Julia was definitely with us this night.  Julia, who loved a good meal, with people she loved.  Who brought this beautiful world of food to American women and convinced us, in words and grainy black and white tv, and later, better, clearer color tv, that this world was ours to explore.  All we needed was a good knife and the right skillet, some friends and some good French wine.  And she’d be with us as we went.

Happy Birthday, Julia.  It was a pleasure celebrating with you.

A Tribute To Julia

As mentioned here, August 15, 2012 would have been Julia Child’s 100th birthday.  I’ve mentioned this before, my grandparents were friendly with the Childs.  They bought wine from my grandfather in his store and my grandmother and Julia knew each other through a few gourmet cooking groups.

One of my prize possessions is framed and hanging in my kitchen.  It’s a letter written to my grandmother a few months before her death.  My grandfather had reached out to Julia to let her know that Grandma was sick so she wrote to her in response.

It’s a bit hard to read so I’ll re-type it here:  “Dear Grace, Just a little note to wish you well.  Myron tells me that you have been having a mean rotten time.  No fun!  Things have been going well with me, thank heaven, and we’ve a new television series on Public TV starting in October- hope you’ll see it.  On baking this time- breads, brioches, gooey chocolate cakes and all kind of good things.  Not fattening if you keep to small helpings.  Here’s wishing you all the best, and sending you my love- Julia Child.”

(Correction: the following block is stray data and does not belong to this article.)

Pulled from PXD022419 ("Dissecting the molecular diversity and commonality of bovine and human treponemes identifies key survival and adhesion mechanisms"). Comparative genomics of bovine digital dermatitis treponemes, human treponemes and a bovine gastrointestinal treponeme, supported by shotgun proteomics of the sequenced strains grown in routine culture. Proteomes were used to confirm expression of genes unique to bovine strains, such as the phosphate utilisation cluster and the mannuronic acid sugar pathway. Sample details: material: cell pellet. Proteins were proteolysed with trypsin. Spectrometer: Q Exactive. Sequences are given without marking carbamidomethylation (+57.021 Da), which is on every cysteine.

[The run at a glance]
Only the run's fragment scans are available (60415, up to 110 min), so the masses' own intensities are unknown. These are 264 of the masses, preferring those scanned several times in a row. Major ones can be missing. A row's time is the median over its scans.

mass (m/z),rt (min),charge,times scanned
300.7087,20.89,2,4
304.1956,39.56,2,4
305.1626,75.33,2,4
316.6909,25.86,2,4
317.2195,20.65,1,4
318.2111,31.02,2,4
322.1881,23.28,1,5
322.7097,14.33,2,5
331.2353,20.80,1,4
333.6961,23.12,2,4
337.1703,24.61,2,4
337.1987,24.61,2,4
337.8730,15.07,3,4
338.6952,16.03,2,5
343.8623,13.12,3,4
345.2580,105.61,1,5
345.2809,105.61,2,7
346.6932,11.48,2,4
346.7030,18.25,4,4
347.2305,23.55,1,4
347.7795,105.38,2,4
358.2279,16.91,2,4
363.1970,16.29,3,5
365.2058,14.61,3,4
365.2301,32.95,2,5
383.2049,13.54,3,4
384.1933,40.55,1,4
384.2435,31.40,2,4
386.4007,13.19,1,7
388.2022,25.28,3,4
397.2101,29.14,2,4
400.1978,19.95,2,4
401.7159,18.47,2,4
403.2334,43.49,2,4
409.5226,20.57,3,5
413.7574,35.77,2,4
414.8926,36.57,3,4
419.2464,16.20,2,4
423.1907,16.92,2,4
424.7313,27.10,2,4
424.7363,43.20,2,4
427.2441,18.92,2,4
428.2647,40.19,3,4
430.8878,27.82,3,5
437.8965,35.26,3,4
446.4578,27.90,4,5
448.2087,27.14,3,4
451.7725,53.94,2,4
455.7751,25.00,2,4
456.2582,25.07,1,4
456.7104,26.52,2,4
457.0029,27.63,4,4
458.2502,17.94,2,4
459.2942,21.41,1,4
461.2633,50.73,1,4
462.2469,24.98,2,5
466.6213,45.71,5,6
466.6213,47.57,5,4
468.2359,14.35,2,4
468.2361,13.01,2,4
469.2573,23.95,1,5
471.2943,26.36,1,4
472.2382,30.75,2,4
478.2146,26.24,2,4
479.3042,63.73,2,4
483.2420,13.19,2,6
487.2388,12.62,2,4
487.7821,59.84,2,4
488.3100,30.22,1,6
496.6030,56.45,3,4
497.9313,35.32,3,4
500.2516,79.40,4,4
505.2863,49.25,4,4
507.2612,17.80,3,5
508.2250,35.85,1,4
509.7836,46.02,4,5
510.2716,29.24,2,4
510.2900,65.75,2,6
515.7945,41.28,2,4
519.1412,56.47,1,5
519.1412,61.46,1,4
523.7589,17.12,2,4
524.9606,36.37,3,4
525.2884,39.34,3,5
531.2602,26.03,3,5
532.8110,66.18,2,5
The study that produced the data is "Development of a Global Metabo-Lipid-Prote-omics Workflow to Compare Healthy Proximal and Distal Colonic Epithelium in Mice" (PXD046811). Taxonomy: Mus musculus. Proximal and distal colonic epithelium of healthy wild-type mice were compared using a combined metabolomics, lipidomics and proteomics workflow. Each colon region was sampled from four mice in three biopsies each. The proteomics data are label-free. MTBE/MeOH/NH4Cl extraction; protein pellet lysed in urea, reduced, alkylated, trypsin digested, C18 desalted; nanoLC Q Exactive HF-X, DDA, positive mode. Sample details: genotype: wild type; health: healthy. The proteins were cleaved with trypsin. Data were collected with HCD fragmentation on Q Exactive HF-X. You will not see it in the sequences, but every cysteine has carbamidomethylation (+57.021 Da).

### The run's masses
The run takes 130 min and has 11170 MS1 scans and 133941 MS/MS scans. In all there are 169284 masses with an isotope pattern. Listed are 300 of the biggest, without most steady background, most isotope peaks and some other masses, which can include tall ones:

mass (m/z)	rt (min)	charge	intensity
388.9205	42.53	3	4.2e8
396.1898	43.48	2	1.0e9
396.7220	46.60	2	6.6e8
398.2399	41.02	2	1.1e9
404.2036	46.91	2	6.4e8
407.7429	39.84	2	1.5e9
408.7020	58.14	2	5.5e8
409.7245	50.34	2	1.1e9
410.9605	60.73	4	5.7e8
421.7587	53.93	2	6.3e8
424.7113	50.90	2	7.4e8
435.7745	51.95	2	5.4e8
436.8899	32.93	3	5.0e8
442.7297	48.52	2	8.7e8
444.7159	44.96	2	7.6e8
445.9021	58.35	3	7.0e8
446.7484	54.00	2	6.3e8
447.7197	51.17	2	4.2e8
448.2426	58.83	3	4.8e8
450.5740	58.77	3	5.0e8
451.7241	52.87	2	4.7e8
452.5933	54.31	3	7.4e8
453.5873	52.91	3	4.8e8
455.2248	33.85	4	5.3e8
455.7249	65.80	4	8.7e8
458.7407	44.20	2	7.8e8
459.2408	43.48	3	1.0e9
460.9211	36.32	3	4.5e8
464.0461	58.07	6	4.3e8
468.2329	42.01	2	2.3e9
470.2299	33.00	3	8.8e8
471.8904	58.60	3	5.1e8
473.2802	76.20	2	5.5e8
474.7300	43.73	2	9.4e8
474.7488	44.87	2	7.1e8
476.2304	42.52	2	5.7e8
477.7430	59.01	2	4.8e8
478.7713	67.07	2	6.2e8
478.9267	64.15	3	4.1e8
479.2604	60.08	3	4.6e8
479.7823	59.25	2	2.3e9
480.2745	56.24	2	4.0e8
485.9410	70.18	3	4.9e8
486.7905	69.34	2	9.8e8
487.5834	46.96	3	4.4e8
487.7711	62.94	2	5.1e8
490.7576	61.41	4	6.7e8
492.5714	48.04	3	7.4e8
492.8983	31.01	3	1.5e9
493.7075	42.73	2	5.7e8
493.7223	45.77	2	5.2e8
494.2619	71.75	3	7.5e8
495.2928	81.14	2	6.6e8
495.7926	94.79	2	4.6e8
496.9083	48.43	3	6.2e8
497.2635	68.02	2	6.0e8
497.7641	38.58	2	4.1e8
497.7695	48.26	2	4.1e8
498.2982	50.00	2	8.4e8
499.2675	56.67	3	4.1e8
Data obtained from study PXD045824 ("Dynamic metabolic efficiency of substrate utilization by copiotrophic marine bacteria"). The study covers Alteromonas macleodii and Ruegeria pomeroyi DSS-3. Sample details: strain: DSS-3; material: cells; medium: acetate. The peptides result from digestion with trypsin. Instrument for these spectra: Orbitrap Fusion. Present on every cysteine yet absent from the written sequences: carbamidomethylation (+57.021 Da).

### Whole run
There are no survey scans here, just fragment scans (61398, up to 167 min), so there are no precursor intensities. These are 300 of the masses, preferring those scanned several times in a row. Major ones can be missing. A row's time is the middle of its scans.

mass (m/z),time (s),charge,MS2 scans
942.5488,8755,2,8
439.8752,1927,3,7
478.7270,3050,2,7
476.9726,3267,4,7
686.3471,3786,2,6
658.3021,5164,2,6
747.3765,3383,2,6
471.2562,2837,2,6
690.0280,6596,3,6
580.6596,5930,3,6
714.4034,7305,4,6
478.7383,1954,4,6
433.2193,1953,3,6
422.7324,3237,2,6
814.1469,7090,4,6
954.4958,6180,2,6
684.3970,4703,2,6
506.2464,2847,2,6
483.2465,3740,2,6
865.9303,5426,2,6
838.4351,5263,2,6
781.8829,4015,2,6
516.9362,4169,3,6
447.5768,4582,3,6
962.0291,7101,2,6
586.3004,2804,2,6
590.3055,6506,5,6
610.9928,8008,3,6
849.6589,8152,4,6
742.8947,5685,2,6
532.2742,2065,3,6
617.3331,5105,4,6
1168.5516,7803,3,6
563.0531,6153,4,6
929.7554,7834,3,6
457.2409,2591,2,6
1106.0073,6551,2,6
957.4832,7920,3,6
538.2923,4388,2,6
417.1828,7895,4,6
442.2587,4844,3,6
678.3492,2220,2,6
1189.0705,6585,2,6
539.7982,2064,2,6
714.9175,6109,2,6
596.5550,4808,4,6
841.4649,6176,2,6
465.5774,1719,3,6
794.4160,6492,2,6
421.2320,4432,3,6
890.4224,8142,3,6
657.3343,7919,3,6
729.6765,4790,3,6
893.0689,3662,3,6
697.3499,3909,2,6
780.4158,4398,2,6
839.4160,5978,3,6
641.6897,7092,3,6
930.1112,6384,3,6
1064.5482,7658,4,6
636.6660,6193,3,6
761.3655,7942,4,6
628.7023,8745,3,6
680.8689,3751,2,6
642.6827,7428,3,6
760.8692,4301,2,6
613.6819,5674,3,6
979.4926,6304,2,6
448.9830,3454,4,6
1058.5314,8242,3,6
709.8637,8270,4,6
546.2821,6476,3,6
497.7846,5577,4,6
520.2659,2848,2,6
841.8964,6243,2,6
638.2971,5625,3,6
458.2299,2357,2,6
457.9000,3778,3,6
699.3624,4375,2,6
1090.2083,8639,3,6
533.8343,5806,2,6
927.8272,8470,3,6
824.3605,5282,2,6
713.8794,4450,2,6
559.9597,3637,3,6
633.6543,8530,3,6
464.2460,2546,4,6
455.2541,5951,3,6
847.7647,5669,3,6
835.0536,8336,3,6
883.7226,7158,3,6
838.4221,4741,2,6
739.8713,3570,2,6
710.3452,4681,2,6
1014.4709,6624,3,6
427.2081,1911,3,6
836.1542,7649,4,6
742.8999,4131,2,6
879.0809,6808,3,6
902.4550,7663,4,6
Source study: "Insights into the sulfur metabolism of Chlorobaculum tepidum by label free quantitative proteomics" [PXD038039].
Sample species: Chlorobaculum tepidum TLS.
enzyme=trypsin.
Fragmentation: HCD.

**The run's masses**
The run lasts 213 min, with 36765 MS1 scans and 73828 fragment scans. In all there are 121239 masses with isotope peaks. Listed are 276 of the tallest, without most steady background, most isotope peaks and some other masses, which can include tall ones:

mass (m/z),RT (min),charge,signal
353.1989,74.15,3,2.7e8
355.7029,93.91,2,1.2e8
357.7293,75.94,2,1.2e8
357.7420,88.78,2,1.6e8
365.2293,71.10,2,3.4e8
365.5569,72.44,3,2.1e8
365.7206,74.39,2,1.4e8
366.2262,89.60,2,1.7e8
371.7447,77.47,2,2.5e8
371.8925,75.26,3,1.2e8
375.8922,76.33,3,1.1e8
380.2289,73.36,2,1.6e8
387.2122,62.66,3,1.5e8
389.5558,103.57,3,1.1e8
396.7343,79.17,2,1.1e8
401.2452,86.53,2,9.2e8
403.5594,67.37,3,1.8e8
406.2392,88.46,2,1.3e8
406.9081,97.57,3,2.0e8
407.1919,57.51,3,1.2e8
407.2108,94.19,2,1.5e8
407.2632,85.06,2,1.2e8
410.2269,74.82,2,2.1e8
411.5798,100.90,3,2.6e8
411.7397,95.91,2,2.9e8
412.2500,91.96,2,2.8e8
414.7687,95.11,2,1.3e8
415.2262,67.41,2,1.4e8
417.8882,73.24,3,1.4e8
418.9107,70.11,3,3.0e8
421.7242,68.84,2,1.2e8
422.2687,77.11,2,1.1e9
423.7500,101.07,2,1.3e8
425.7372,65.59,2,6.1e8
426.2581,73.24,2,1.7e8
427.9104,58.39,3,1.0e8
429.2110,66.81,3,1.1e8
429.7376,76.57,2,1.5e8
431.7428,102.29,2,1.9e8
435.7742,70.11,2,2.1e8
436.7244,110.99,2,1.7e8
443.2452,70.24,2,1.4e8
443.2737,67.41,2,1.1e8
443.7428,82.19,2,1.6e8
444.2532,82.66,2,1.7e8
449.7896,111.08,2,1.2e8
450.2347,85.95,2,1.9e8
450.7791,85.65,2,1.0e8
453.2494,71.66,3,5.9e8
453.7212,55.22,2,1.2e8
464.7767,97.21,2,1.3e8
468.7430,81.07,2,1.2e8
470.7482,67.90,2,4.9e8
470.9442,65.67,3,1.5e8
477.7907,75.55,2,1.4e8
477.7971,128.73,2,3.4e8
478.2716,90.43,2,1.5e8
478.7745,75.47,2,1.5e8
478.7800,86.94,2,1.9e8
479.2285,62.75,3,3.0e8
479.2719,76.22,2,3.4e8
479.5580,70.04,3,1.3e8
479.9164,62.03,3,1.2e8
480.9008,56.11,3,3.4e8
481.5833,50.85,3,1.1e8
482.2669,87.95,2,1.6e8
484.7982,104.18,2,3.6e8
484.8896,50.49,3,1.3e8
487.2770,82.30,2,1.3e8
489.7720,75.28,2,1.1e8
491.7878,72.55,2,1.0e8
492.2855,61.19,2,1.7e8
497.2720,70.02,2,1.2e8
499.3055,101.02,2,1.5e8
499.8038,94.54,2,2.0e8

Sadly, my grandmother died almost exactly a month later so she never saw the baking series (it was Baking With Julia).  I found that letter years later when I was going through stuff at our house.  My grandfather had saved it, along with this bill of sale from his store:

Julia and Paul loved their wine!

You’d think with these letters and the connections that I’d remember Julia Child.  I do not.  I recall tall and that’s about it.  I feel connected to her, nonetheless.

As a tribute to Julia and her 100th birthday, a friend and I planned a dinner party composed of her dishes.  My friend made her Beouf Bourguignon, roasted brussel sprouts and potatoes with parsley.  It was all delicious and when we were done, there were no leftovers.  My friend will guest blog that one soon.  It was a meal worthy of Julia- several bottles of wine, lots of laughter and so much good food.

I was in charge of dessert so I made Julia’s Bombe aux Trois Chocolats.  It’s a large chocolate cake filled with chocolate mousse and topped with chocolate ganache.  Incredibly rich and decadent.